Commerzbank Ag v Keen: CA 17 Nov 2006

The bank had sought summary dismissal of a claim for non-payment of bonuses to the claimant a former employee, and now appealed refusal of its request for summary dismissal, saying that the claim had no prospect of success. The claimant said that though the payments were discretionary, it was an implied term that the bank would not exercise that discretion irrationally.
Held: The bank had not established the basis for its decisions to award less than the sums recommended. Before trial the court’s task was to see only whether there might exist a limit on law on the bank’s discretion.
Mummery LJ said: ‘The employment relationship contains implied duties which do not normally feature in commercial contracts sued on by business men in the Commercial Court or in the exercise of public law discretions challenged by citizens in the Administrative Court. Employment is a personal relationship. Its dynamics differ significantly from those of business deals and of State treatment of its citizens. In general there is an implied mutual duty of trust and confidence between employer and employee. Thus it is the duty on the part of an employer to preserve the trust and confidence which an employee should have in him. This affects, or should affect, the way in which an employer normally treats his employee ‘ and the employer should supply information as to how it had chosen to exercise its discretion. However the claims based upon irrationality faced insurmountable difficulties. The discretion was widely set, and the absence of evidence affected also the claimants assertions. As to a later bonus claimed after he left but in relation to an earlier year, the claimant said the clause allowing the bank not to make payment was unfair under the 1977 Act. The judge had been wrong to think that such issues were best raised at trial. They were ones of construction. The court did not accept that a term for payment of a bonus could fall within the 1977 Act, because the employee did not in this respect deal with his employer as a consumer, and nor were the terms of the employment contract the standard terms of business of the defendant in its banking operations: ‘ An employee does not deal with an employer as a consumer. A bank’s business is not entering into contracts of employment with its employees.’ (Moses LJ)


Mummery, Jacobs, Moses LJJ


[2006] EWCA Civ 1536, [2007] IRLR 132, [2006] 2 CLC 844, [2007] ICR 623




Unfair Contract Terms Act 1977


England and Wales


CitedClark v BET plc 1997
The court considered the assessment of damages in a wrongful dismissal case.
Held: A simple discretion whether to award a bonus must not be exercised capriciously by an employer. . .
CitedClark v Nomura International plc 2000
Mr Clark was dismissed on three months’ notice and, although he was paid his basic salary for that period and was still in employment at the date for payment of the annual bonus, he was not paid a bonus. He had earned substantial profits for the . .
CitedCantor Fitzgerald International v Horkulak CA 14-Oct-2004
The employee claimed under a bonus clause which ‘contained in a contract of employment in a high earning and competitive activity in which the payment of discretionary bonuses is part of the remuneration structure of employers.’
Held: The . .
CitedTimeload Ltd v British Telecommunications plc CA 1995
British Telecommunications Plc provided its own directory service. BT was licenced as a public telecommunications operator requiring it to provide telephone services on request to anyone who sought them without discrimination. The claimant wanted to . .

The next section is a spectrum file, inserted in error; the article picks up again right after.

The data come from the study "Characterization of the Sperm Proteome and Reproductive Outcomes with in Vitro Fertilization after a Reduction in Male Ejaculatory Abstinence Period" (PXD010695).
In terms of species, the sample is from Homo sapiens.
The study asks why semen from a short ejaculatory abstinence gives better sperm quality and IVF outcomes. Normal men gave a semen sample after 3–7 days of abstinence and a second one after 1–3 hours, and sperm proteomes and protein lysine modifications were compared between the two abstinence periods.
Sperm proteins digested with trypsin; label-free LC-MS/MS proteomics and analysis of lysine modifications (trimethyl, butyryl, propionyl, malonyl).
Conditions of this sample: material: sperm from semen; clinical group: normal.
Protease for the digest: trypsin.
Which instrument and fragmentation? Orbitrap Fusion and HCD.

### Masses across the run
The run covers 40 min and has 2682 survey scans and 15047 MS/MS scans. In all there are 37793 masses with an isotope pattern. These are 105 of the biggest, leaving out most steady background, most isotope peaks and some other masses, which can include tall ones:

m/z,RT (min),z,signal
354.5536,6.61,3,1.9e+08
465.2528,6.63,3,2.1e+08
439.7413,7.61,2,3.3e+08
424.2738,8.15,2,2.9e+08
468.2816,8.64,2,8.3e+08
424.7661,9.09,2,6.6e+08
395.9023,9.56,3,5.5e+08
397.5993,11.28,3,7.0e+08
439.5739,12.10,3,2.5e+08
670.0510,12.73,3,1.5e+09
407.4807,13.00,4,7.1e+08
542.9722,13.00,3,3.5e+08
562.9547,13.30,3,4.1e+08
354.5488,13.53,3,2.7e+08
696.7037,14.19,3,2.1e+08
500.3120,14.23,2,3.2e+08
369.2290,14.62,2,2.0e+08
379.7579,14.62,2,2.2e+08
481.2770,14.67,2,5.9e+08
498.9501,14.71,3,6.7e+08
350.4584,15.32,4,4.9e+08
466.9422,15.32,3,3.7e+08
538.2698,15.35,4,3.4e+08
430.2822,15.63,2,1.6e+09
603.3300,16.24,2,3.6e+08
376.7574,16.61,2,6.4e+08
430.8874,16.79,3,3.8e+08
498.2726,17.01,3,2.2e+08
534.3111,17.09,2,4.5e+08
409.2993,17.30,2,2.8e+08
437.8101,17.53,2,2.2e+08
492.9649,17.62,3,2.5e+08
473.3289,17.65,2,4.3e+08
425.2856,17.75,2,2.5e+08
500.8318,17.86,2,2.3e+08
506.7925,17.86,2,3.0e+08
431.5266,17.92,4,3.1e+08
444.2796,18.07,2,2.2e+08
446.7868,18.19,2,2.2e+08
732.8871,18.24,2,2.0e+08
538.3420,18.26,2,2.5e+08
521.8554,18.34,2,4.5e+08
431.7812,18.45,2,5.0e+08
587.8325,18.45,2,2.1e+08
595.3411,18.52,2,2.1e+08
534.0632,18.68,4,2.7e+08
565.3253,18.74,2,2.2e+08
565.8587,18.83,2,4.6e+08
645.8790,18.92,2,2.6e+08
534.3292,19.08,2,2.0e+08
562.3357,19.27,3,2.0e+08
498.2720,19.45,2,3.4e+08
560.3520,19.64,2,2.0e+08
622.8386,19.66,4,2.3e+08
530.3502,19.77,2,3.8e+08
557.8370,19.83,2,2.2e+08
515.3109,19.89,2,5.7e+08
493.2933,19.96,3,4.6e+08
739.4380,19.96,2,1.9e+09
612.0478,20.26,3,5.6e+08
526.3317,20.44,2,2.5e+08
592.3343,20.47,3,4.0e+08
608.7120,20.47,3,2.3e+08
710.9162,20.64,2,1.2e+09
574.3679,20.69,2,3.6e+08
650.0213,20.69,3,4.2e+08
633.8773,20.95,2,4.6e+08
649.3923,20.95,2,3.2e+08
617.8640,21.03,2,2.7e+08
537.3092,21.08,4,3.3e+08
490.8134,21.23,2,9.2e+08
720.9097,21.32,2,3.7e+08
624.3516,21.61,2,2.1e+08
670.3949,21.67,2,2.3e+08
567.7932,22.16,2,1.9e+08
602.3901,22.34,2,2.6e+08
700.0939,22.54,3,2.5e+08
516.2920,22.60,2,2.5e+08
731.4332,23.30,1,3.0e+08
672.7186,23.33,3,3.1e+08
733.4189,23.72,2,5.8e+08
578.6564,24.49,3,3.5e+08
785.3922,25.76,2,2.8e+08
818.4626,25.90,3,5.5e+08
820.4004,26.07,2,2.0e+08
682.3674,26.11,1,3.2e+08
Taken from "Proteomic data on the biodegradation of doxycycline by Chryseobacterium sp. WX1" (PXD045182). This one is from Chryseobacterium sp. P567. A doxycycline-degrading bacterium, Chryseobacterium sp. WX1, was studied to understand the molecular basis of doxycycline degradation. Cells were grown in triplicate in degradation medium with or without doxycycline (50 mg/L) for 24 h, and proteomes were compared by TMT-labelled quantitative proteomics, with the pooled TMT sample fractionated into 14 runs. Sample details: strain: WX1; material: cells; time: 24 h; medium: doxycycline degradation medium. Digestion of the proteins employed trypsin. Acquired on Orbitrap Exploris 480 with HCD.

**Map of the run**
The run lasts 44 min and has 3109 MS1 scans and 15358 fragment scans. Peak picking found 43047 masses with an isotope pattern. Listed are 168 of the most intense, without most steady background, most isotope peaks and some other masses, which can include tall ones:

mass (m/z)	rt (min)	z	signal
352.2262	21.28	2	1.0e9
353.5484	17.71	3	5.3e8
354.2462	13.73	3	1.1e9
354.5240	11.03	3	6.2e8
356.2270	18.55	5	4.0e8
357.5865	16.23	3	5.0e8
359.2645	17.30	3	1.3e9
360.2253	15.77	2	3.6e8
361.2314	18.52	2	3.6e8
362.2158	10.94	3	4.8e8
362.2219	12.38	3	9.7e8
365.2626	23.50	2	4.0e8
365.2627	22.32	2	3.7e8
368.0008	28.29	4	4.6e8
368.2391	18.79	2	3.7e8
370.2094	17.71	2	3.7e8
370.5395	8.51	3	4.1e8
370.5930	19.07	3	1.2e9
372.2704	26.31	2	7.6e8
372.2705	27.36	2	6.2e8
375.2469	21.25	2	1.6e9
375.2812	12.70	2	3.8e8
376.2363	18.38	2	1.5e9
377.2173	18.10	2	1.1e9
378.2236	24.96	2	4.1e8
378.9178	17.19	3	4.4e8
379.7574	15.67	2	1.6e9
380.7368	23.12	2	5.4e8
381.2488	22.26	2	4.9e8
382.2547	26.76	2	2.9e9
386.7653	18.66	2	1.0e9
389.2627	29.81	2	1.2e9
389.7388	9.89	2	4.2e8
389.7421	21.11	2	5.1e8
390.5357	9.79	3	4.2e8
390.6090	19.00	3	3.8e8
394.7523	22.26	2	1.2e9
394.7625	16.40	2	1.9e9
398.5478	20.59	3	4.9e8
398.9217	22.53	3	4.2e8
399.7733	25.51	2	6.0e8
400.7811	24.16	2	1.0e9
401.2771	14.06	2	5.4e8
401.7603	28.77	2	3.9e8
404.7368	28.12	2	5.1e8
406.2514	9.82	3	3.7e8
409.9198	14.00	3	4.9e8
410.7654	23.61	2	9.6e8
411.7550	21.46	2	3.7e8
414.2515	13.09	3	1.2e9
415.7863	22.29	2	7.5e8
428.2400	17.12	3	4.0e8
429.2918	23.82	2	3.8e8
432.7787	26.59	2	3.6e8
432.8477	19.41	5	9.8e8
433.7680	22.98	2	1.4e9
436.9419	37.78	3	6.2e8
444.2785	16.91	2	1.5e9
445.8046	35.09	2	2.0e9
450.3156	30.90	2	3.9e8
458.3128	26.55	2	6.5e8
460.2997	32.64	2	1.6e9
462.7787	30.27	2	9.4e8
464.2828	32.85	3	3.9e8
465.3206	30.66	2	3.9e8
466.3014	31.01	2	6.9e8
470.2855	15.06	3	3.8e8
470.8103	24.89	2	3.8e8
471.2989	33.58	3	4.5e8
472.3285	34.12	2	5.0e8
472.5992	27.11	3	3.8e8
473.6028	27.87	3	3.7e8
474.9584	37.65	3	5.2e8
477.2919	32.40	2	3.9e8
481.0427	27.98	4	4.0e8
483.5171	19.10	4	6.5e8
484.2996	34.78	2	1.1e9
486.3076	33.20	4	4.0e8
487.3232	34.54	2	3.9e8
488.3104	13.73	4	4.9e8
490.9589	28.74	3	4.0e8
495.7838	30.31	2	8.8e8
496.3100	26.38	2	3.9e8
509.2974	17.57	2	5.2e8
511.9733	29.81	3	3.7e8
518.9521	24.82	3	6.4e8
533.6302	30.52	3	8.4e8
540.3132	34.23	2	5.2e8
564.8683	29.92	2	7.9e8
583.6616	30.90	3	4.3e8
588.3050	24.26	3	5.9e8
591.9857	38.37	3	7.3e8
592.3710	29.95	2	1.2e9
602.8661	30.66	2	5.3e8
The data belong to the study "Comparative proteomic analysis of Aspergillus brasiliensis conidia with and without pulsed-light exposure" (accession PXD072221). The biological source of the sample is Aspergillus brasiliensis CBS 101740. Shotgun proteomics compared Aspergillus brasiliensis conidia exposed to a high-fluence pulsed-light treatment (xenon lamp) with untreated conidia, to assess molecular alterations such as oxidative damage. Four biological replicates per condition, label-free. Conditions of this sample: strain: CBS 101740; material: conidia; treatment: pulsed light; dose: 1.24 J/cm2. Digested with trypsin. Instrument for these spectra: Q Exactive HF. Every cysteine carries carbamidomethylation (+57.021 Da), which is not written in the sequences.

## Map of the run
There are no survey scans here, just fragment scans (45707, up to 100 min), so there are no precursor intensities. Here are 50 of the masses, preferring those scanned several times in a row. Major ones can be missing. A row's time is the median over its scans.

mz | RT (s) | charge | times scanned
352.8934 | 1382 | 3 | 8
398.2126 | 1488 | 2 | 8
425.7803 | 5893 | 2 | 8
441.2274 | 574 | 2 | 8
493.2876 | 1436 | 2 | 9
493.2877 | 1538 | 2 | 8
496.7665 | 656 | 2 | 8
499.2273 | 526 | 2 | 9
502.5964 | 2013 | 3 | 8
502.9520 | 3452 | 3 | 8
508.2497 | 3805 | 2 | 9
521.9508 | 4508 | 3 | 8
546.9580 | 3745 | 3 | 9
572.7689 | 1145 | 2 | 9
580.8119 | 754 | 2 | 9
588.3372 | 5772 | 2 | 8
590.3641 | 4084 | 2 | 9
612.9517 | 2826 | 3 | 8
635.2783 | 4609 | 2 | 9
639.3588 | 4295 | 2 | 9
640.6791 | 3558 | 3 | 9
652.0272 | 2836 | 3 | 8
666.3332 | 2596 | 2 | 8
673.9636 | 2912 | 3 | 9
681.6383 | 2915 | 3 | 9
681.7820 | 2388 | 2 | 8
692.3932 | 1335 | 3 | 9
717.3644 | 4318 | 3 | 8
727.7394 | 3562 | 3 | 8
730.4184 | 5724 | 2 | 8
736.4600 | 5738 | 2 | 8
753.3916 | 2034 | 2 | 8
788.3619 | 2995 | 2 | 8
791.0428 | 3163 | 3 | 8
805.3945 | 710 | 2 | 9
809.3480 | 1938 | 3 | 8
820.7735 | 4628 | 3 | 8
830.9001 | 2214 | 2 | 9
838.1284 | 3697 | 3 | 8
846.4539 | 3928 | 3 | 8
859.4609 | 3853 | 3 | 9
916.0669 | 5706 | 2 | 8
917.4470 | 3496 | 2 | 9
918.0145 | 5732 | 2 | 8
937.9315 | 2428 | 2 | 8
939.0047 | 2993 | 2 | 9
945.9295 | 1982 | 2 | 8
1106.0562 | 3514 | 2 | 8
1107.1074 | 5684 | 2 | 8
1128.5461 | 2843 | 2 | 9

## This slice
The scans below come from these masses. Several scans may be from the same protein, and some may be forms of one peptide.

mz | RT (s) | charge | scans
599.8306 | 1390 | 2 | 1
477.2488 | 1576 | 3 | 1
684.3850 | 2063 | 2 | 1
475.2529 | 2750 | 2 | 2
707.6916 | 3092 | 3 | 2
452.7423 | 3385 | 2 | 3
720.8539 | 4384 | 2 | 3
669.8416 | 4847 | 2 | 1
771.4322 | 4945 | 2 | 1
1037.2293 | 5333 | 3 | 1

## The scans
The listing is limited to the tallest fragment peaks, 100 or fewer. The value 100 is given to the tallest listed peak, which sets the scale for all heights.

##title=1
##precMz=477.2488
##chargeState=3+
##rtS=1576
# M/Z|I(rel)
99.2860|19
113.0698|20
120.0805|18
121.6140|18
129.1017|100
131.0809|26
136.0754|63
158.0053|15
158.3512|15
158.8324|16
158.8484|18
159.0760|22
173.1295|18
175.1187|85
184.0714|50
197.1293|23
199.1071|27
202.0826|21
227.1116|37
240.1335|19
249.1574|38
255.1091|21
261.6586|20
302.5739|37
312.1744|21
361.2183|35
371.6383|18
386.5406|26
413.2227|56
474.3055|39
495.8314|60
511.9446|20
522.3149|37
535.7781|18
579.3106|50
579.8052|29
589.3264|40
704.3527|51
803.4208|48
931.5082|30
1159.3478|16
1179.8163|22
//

CitedChapman v Aberdeen Construction Group 1991
It having been conceded that contracts of service fell within section 15 of the 1977 Act, the court found that the question whether the contract was a consumer contract depended on the circumstances. Though the employee pursuer was to be regarded as . .
CitedBrigden v American Express Bank Ltd 2000
A clause providing that the employer could dismiss an employee in the first two years of employment without implementing the disciplinary procedure was not void under the 1977 Act. Section 3 extended to contracts of employment and although the . .
CitedGiovanni Mallone v BPB Industries Plc CA 19-Feb-2002
The claimant was a director of the respondent. On his dismissal, his share options were cancelled. He claimed this was in breach of his rights under the scheme. The company appealed a finding that they were so in breach. The scheme distinguished . .
CitedPeninsula Business Services Limited v J Sweeney EAT 20-Feb-2003
A commission arrangement, which required the employee to be in the employment of the employer on the date when the commissions would normally have been paid, was not a contract term within section 3(2)(b) of the 1977 Act.
Keen v Commerzbank AG ComC 7-Apr-2006
. .

Cited by:

CitedKhatri v Cooperatieve Centrale Raiffeisen-Boerenleenbank Ba CA 23-Apr-2010
The claimant appealed against refusal of summary judgment on his claim for payment of a discretionary employment bonus by the defendant.
Held: The appeal succeeded and summary judgment was given. The contract properly construed did give rise . .
CitedDresdner Kleinwort Ltd and Another v Attrill and Others CA 26-Apr-2013
The bank appealed against judgment against it on claims by former senior employees for contractual discretionary bonuses.
Held: The appeal failed. The bank’s unilateral promise made within the context of an existing employment relationship to . .
CitedBraganza v BP Shipping Ltd SC 18-Mar-2015
The claimant’s husband had been lost from the defendant’s ship at sea. The defendant had contracted to pay compensation unless the loss was by suicide. They so determined. The court was now asked whether that was a permissible conclusion in the . .
Lists of cited by and citing cases may be incomplete.

Contract, Employment

Updated: 08 July 2022; Ref: scu.246069